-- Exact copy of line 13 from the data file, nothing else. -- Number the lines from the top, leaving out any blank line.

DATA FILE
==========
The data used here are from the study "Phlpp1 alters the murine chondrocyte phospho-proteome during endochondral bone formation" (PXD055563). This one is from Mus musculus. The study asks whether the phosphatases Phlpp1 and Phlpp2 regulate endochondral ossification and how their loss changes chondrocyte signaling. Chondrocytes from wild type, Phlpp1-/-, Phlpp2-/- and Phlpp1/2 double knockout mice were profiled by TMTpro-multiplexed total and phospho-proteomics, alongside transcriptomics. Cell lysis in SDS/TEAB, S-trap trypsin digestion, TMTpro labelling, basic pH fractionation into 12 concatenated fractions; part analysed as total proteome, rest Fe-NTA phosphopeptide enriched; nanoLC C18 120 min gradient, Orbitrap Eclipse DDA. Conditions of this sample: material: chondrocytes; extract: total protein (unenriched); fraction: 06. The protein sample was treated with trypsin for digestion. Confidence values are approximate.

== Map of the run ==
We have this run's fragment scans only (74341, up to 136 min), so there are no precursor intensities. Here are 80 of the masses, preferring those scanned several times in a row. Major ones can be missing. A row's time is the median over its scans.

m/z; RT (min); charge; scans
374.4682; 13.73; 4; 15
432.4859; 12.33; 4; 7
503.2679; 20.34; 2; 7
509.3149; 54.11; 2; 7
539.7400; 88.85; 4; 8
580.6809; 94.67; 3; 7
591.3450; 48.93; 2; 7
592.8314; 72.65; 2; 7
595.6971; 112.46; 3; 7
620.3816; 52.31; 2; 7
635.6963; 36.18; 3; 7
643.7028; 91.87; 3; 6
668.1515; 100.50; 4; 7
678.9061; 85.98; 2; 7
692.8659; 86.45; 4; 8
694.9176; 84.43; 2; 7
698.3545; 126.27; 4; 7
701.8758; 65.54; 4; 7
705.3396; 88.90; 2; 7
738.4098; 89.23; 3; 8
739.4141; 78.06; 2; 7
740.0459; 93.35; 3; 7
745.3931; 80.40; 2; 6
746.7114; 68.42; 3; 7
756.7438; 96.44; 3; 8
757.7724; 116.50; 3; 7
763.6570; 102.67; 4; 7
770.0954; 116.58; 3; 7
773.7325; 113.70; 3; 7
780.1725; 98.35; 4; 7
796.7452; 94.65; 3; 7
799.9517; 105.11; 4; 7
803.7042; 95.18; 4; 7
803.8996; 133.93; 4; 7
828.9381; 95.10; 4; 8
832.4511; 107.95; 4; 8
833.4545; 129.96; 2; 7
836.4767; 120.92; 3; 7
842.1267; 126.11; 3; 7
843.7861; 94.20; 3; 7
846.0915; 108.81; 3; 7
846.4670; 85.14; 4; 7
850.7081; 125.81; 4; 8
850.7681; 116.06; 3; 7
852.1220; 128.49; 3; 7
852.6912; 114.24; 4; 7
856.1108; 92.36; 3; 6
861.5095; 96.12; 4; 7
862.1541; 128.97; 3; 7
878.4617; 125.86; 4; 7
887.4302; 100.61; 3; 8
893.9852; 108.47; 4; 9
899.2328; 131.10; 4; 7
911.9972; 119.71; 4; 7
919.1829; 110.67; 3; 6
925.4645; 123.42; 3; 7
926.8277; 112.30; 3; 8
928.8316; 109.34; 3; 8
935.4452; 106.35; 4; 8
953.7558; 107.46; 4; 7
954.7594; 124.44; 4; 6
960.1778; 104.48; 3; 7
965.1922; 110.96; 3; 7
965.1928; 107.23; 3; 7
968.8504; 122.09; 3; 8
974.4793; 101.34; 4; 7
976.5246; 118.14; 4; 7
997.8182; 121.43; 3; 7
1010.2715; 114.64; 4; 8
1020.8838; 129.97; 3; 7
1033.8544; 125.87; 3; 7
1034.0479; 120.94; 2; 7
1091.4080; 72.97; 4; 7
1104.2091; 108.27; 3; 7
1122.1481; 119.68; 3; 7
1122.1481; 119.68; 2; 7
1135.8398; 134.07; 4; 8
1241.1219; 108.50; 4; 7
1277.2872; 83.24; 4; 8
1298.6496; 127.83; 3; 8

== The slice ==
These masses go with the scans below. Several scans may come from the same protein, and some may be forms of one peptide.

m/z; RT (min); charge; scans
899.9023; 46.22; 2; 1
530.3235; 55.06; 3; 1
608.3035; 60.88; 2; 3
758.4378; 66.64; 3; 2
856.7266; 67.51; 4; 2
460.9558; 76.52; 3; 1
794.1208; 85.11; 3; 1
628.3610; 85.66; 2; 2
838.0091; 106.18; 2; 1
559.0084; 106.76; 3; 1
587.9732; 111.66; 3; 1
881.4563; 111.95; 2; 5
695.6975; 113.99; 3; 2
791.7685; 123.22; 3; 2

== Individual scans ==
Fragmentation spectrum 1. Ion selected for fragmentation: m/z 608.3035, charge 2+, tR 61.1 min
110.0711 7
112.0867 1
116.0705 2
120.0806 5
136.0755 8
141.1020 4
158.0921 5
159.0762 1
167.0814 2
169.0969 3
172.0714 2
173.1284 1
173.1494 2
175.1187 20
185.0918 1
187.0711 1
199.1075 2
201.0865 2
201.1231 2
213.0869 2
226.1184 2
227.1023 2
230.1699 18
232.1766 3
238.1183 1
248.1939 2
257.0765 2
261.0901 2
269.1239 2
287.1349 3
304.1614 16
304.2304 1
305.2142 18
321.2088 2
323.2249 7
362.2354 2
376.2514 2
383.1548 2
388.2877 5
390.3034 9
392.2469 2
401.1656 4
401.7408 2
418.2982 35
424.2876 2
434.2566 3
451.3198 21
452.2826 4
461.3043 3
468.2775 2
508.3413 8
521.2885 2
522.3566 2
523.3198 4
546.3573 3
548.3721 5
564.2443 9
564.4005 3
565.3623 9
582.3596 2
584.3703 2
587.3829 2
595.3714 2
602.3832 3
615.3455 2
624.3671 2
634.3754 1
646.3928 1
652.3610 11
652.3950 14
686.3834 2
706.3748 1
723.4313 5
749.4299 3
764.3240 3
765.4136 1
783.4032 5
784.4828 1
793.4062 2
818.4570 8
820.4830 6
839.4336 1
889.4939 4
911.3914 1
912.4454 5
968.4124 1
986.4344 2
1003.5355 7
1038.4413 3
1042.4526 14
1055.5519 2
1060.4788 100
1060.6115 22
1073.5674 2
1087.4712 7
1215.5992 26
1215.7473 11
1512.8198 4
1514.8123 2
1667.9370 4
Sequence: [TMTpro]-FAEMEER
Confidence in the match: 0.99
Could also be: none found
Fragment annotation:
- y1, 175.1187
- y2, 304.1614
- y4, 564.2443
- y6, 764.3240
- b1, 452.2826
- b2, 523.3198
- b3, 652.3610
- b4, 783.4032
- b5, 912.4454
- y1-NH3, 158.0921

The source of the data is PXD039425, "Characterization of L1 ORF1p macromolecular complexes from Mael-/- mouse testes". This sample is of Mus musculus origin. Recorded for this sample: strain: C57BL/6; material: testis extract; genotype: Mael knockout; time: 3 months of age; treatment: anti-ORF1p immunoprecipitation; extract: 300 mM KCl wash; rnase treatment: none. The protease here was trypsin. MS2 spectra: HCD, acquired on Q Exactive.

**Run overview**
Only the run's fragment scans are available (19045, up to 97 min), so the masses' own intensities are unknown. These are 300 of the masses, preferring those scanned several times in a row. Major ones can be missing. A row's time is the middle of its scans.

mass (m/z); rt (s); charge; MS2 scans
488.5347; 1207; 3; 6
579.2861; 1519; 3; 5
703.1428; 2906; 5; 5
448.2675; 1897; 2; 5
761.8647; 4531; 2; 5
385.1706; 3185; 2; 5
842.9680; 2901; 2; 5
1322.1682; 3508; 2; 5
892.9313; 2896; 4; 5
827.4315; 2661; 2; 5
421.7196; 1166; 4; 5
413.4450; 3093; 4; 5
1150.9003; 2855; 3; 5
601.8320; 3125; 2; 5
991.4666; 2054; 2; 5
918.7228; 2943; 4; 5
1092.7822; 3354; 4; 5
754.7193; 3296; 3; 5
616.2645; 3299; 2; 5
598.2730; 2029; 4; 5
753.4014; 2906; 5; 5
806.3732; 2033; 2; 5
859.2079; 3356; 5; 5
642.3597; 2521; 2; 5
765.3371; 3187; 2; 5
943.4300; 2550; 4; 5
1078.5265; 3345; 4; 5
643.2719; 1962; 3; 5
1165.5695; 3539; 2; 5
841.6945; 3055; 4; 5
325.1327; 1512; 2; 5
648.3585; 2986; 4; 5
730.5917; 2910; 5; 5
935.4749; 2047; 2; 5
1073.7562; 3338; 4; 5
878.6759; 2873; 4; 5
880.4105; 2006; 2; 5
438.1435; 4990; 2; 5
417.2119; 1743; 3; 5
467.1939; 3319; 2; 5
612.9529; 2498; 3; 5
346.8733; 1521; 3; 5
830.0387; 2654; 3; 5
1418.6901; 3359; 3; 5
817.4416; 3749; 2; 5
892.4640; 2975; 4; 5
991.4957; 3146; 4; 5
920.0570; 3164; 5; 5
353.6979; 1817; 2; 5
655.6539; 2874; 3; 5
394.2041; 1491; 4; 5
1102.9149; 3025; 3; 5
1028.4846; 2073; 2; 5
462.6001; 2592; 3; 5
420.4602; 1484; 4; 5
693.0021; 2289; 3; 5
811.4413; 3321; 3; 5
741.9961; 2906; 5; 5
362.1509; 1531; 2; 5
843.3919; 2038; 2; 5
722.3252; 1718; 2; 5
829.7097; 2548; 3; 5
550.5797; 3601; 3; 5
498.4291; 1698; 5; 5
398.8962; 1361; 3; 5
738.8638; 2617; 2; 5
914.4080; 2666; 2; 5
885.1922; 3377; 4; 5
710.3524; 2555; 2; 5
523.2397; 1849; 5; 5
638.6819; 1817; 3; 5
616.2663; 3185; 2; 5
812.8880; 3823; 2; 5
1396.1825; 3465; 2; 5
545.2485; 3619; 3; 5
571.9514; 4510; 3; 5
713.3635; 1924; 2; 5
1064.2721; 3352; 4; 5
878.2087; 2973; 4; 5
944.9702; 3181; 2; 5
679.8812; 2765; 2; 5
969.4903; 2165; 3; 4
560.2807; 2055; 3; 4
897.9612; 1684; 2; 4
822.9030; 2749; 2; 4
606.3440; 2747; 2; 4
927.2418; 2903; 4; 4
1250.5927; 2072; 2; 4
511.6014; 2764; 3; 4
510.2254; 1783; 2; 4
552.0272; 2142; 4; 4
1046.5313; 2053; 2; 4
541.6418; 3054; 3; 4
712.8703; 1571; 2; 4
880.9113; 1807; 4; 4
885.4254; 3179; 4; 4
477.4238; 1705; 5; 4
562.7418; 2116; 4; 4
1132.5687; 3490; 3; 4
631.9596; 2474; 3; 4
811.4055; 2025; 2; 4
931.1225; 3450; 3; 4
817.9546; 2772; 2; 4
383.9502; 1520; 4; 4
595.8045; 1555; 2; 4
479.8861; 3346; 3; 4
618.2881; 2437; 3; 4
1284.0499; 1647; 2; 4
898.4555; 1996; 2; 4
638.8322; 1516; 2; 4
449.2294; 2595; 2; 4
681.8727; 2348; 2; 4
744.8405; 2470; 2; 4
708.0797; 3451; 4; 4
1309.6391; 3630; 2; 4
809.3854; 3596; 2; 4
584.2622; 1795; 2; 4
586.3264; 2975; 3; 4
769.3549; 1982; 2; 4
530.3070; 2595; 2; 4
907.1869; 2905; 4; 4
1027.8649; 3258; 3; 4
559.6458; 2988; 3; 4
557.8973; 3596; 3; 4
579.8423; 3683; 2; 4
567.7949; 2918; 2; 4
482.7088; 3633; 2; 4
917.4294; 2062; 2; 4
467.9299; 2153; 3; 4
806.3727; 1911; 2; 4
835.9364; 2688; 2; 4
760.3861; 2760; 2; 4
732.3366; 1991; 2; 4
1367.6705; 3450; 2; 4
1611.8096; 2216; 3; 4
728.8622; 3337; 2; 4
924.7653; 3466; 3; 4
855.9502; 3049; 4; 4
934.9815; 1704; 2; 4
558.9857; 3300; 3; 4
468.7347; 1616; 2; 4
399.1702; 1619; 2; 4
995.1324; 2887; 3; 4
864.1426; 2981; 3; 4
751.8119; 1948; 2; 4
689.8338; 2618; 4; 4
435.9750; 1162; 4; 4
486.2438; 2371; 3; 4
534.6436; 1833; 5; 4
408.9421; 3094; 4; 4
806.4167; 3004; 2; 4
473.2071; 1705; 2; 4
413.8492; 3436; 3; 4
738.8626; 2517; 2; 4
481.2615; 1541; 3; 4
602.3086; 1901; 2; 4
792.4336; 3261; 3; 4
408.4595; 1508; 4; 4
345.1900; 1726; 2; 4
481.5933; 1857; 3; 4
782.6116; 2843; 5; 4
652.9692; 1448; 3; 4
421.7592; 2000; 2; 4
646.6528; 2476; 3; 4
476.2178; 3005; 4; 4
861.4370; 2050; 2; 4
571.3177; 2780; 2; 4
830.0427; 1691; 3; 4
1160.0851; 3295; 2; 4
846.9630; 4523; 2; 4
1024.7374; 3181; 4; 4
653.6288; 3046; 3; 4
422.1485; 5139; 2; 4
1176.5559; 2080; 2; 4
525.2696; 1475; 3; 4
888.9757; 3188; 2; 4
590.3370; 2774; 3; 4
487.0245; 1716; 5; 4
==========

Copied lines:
595.6971; 112.46; 3; 7